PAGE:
Coast watchers also rescued survivors of sunken
Allied ships and disable aircraft. The most
famous example was the rescue of the survivors
President John F. Kennedy, by Reg Evans. More significant at the time was the rescue by coast watchers of 165 survivors of
who had drifted ashore on Vella
Lavella. Turner sent two APDs escorted by eight destroyers
to rescue the sailors. MacFarlan eventually had about 100 refugees
gathered at his hideout on Gold Ridge, which attracted Japanese
attention and forced him to abandon the site. The refugees included
Sister Edmée, an elderly Belgian nun who escaped when the Japanese executed two priests and two nuns at Ruavatu (160.391E 9.448S).
Coast watchers were supplied with food, medicine, and benzine for their teleradio chargers by air drop from Australian Catalinas. Because these drops had to take place in inaccessible areas in rugged terrain to avoid Japanese interference, the flights were dangerous, and a Catalina crashed on Bougainville during a drop mission on 26 April 1943. Three of the crew were killed instantly, and only two of the survivors eluded Japanese pursuit to be evacuated by submarine.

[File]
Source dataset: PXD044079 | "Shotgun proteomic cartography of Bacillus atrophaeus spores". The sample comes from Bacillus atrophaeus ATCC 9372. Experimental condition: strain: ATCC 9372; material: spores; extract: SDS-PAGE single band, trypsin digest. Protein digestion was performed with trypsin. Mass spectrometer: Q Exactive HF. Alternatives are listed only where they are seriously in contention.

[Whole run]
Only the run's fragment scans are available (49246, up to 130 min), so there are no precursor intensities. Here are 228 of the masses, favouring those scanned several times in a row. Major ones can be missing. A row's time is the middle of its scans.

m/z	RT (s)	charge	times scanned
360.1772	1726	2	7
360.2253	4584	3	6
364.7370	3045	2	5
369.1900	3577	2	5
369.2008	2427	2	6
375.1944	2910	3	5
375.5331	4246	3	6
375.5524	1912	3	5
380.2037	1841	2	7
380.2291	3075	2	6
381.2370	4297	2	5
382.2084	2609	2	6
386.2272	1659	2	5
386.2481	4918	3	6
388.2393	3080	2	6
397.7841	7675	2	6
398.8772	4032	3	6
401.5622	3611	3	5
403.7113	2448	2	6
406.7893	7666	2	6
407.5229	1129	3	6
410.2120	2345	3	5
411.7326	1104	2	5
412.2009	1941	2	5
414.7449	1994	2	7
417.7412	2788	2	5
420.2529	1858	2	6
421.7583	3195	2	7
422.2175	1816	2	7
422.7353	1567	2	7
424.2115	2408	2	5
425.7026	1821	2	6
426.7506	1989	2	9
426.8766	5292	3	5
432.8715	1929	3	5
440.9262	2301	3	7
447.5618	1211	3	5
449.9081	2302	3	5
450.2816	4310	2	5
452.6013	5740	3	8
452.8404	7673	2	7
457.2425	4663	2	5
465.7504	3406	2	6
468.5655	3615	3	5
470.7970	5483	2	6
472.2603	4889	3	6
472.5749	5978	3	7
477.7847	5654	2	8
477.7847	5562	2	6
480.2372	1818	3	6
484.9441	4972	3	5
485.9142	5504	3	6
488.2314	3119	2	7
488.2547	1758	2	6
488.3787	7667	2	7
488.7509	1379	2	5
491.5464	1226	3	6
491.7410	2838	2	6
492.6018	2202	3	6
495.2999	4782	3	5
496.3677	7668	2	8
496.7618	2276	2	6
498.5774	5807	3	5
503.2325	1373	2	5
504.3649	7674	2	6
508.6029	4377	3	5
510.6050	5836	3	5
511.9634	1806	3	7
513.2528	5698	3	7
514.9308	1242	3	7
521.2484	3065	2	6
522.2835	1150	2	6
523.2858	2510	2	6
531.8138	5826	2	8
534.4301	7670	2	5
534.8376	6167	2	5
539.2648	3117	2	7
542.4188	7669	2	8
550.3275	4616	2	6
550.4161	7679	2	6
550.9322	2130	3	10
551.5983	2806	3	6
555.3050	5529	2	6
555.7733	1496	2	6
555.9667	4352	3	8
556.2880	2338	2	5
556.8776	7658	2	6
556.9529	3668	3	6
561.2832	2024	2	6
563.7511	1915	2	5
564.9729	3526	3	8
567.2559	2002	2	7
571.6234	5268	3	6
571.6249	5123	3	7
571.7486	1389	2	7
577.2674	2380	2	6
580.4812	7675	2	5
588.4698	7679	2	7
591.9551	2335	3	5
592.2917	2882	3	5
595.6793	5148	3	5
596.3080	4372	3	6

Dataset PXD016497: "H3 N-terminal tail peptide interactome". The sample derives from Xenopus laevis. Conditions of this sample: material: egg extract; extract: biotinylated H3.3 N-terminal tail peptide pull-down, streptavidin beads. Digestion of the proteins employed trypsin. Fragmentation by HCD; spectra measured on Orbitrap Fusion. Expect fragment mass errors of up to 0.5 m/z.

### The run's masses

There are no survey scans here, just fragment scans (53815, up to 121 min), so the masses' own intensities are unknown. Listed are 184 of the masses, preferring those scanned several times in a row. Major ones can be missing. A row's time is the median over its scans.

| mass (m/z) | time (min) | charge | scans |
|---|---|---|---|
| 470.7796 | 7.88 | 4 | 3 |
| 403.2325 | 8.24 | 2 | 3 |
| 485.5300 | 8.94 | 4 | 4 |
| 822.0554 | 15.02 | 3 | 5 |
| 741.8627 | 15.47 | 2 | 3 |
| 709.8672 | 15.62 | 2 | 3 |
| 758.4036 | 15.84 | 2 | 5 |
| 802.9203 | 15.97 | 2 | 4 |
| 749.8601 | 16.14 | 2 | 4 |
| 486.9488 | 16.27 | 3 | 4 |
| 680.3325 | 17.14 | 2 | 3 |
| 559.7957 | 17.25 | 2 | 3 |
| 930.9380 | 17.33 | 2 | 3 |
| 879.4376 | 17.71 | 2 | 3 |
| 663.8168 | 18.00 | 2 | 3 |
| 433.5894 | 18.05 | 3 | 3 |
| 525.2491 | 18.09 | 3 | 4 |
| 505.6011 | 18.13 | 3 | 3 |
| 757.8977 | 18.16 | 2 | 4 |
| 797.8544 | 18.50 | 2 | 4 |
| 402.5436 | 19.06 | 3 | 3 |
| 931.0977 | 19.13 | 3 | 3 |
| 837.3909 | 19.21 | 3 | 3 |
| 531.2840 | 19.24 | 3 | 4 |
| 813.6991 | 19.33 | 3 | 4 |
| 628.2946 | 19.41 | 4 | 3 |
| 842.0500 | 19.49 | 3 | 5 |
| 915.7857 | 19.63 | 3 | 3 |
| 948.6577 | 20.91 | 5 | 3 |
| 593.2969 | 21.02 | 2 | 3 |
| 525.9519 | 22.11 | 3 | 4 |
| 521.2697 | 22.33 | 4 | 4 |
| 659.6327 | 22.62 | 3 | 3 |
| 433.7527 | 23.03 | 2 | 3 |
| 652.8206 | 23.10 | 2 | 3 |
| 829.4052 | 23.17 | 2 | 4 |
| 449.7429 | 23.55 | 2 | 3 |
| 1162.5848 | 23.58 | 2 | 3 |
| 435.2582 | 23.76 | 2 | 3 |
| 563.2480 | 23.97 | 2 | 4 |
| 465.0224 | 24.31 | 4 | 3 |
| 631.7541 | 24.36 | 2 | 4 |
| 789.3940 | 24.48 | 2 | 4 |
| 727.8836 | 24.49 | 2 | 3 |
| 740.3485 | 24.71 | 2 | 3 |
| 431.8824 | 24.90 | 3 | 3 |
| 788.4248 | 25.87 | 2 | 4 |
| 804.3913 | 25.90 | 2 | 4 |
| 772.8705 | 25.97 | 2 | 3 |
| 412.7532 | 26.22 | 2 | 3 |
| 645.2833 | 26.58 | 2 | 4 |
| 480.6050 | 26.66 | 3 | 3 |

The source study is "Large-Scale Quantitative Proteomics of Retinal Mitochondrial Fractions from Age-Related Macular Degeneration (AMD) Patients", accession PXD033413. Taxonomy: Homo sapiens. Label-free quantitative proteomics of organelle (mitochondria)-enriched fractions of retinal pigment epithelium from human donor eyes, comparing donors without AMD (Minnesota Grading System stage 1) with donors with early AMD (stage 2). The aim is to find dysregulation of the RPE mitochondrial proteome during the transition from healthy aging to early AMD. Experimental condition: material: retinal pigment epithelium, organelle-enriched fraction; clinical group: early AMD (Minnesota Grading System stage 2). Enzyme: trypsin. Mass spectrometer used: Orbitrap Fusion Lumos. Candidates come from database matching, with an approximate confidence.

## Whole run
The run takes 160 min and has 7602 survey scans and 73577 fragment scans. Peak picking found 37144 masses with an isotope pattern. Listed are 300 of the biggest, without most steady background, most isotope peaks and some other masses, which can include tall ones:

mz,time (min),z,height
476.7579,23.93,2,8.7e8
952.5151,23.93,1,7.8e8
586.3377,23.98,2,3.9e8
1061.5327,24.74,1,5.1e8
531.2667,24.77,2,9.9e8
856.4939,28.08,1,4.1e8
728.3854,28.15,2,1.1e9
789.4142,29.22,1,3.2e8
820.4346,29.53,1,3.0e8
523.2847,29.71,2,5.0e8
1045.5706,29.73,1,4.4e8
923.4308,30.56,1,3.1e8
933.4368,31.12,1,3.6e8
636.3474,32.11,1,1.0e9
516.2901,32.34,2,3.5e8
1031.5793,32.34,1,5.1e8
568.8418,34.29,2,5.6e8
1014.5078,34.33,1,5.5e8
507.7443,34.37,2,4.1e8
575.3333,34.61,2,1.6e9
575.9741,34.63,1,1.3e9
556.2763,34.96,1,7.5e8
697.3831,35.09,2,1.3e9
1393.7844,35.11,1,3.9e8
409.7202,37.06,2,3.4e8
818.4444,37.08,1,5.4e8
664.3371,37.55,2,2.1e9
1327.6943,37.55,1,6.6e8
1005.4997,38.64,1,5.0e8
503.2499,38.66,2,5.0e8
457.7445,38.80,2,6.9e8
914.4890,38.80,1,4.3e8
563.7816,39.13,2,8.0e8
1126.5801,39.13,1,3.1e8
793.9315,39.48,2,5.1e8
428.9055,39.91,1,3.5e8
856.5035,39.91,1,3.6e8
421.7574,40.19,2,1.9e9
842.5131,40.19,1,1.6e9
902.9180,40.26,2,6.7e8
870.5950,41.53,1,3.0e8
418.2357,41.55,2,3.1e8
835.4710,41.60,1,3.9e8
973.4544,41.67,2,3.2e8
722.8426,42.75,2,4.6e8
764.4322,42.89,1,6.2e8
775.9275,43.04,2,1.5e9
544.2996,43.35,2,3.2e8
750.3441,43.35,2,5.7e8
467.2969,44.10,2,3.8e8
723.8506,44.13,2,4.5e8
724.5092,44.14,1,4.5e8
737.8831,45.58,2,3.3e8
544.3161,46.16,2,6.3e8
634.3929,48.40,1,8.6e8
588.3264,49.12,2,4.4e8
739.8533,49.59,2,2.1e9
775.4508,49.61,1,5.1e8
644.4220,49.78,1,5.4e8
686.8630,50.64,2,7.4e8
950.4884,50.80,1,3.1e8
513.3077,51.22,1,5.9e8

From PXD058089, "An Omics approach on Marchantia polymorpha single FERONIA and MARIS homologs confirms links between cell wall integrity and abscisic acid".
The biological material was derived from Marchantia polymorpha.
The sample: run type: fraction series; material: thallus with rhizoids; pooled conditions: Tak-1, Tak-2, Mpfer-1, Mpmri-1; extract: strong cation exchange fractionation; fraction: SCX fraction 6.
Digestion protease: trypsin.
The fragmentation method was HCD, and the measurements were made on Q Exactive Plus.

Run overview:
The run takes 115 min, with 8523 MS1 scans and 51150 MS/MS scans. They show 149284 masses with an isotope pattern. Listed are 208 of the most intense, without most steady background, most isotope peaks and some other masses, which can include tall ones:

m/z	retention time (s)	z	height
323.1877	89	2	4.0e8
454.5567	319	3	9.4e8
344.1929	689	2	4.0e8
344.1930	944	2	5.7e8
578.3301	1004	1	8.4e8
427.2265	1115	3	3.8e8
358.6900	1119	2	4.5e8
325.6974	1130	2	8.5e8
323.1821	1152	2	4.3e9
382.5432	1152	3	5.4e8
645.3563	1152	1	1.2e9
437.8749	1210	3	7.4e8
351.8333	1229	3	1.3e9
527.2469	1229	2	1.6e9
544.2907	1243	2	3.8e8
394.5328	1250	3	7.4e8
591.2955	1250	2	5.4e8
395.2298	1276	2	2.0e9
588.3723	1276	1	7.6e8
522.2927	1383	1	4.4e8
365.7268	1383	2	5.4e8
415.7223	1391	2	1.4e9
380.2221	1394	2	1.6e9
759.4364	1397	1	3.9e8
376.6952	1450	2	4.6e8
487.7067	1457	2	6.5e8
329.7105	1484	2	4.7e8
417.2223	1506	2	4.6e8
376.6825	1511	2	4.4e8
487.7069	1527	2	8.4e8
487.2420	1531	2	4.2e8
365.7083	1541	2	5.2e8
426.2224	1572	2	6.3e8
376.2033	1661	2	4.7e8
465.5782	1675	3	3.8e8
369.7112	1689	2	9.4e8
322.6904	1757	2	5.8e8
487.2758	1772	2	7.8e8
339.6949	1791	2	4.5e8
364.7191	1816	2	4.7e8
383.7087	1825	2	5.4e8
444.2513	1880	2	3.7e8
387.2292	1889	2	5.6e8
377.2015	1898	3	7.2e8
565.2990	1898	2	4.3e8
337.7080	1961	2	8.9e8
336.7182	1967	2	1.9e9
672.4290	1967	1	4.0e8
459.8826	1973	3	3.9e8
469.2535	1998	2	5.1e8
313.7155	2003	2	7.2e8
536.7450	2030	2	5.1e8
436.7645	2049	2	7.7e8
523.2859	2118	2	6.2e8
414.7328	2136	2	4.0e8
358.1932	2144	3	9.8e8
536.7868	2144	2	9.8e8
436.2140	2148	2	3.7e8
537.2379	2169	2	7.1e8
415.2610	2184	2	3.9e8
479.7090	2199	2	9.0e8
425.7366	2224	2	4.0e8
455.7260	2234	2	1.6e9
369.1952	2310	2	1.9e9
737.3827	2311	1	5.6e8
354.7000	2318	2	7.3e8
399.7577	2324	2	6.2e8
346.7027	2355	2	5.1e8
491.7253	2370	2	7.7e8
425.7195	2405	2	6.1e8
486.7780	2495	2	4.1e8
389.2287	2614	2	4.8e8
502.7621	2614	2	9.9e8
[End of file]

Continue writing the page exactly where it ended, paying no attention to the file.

Feldt suffered a heart attack on 20 March 1943 and was
relieved by Lieutenant Commander J.C. McManus. McManus had long
experience both in intelligence and in the South Seas, and he proved to
be an excellent choice to replace Feldt.
The success of the coast watchers can be attributed to the difficult terrain in which they operated, which aided concealment and evasion; the assistance of friendly natives, particularly native constables, who scouted for the coast watchers, provided them with food, and helped conceal them from the Japanese (often at great personal cost); and their Japanese enemies, who were slow to recognize the danger posed by the coast watchers and track them down. MacFarlan was particularly successful at infiltrating friendly natives into the Japanese labor force on Guadalcanal. Among the notable native coast watchers were Jacob Vouza on Guadalcanal, who survived torture by the Japanese to warn the Americans of a Japanese counterlanding, and Yauwika on Bougainville, who assisted Mason and Read and scouted for the Americans at Cape Torokina.
Not all natives were or remained friendly to the coast
watchers, and their loyalty was particularly in question when they
perceived that the Japanese had the upper hand or that the coast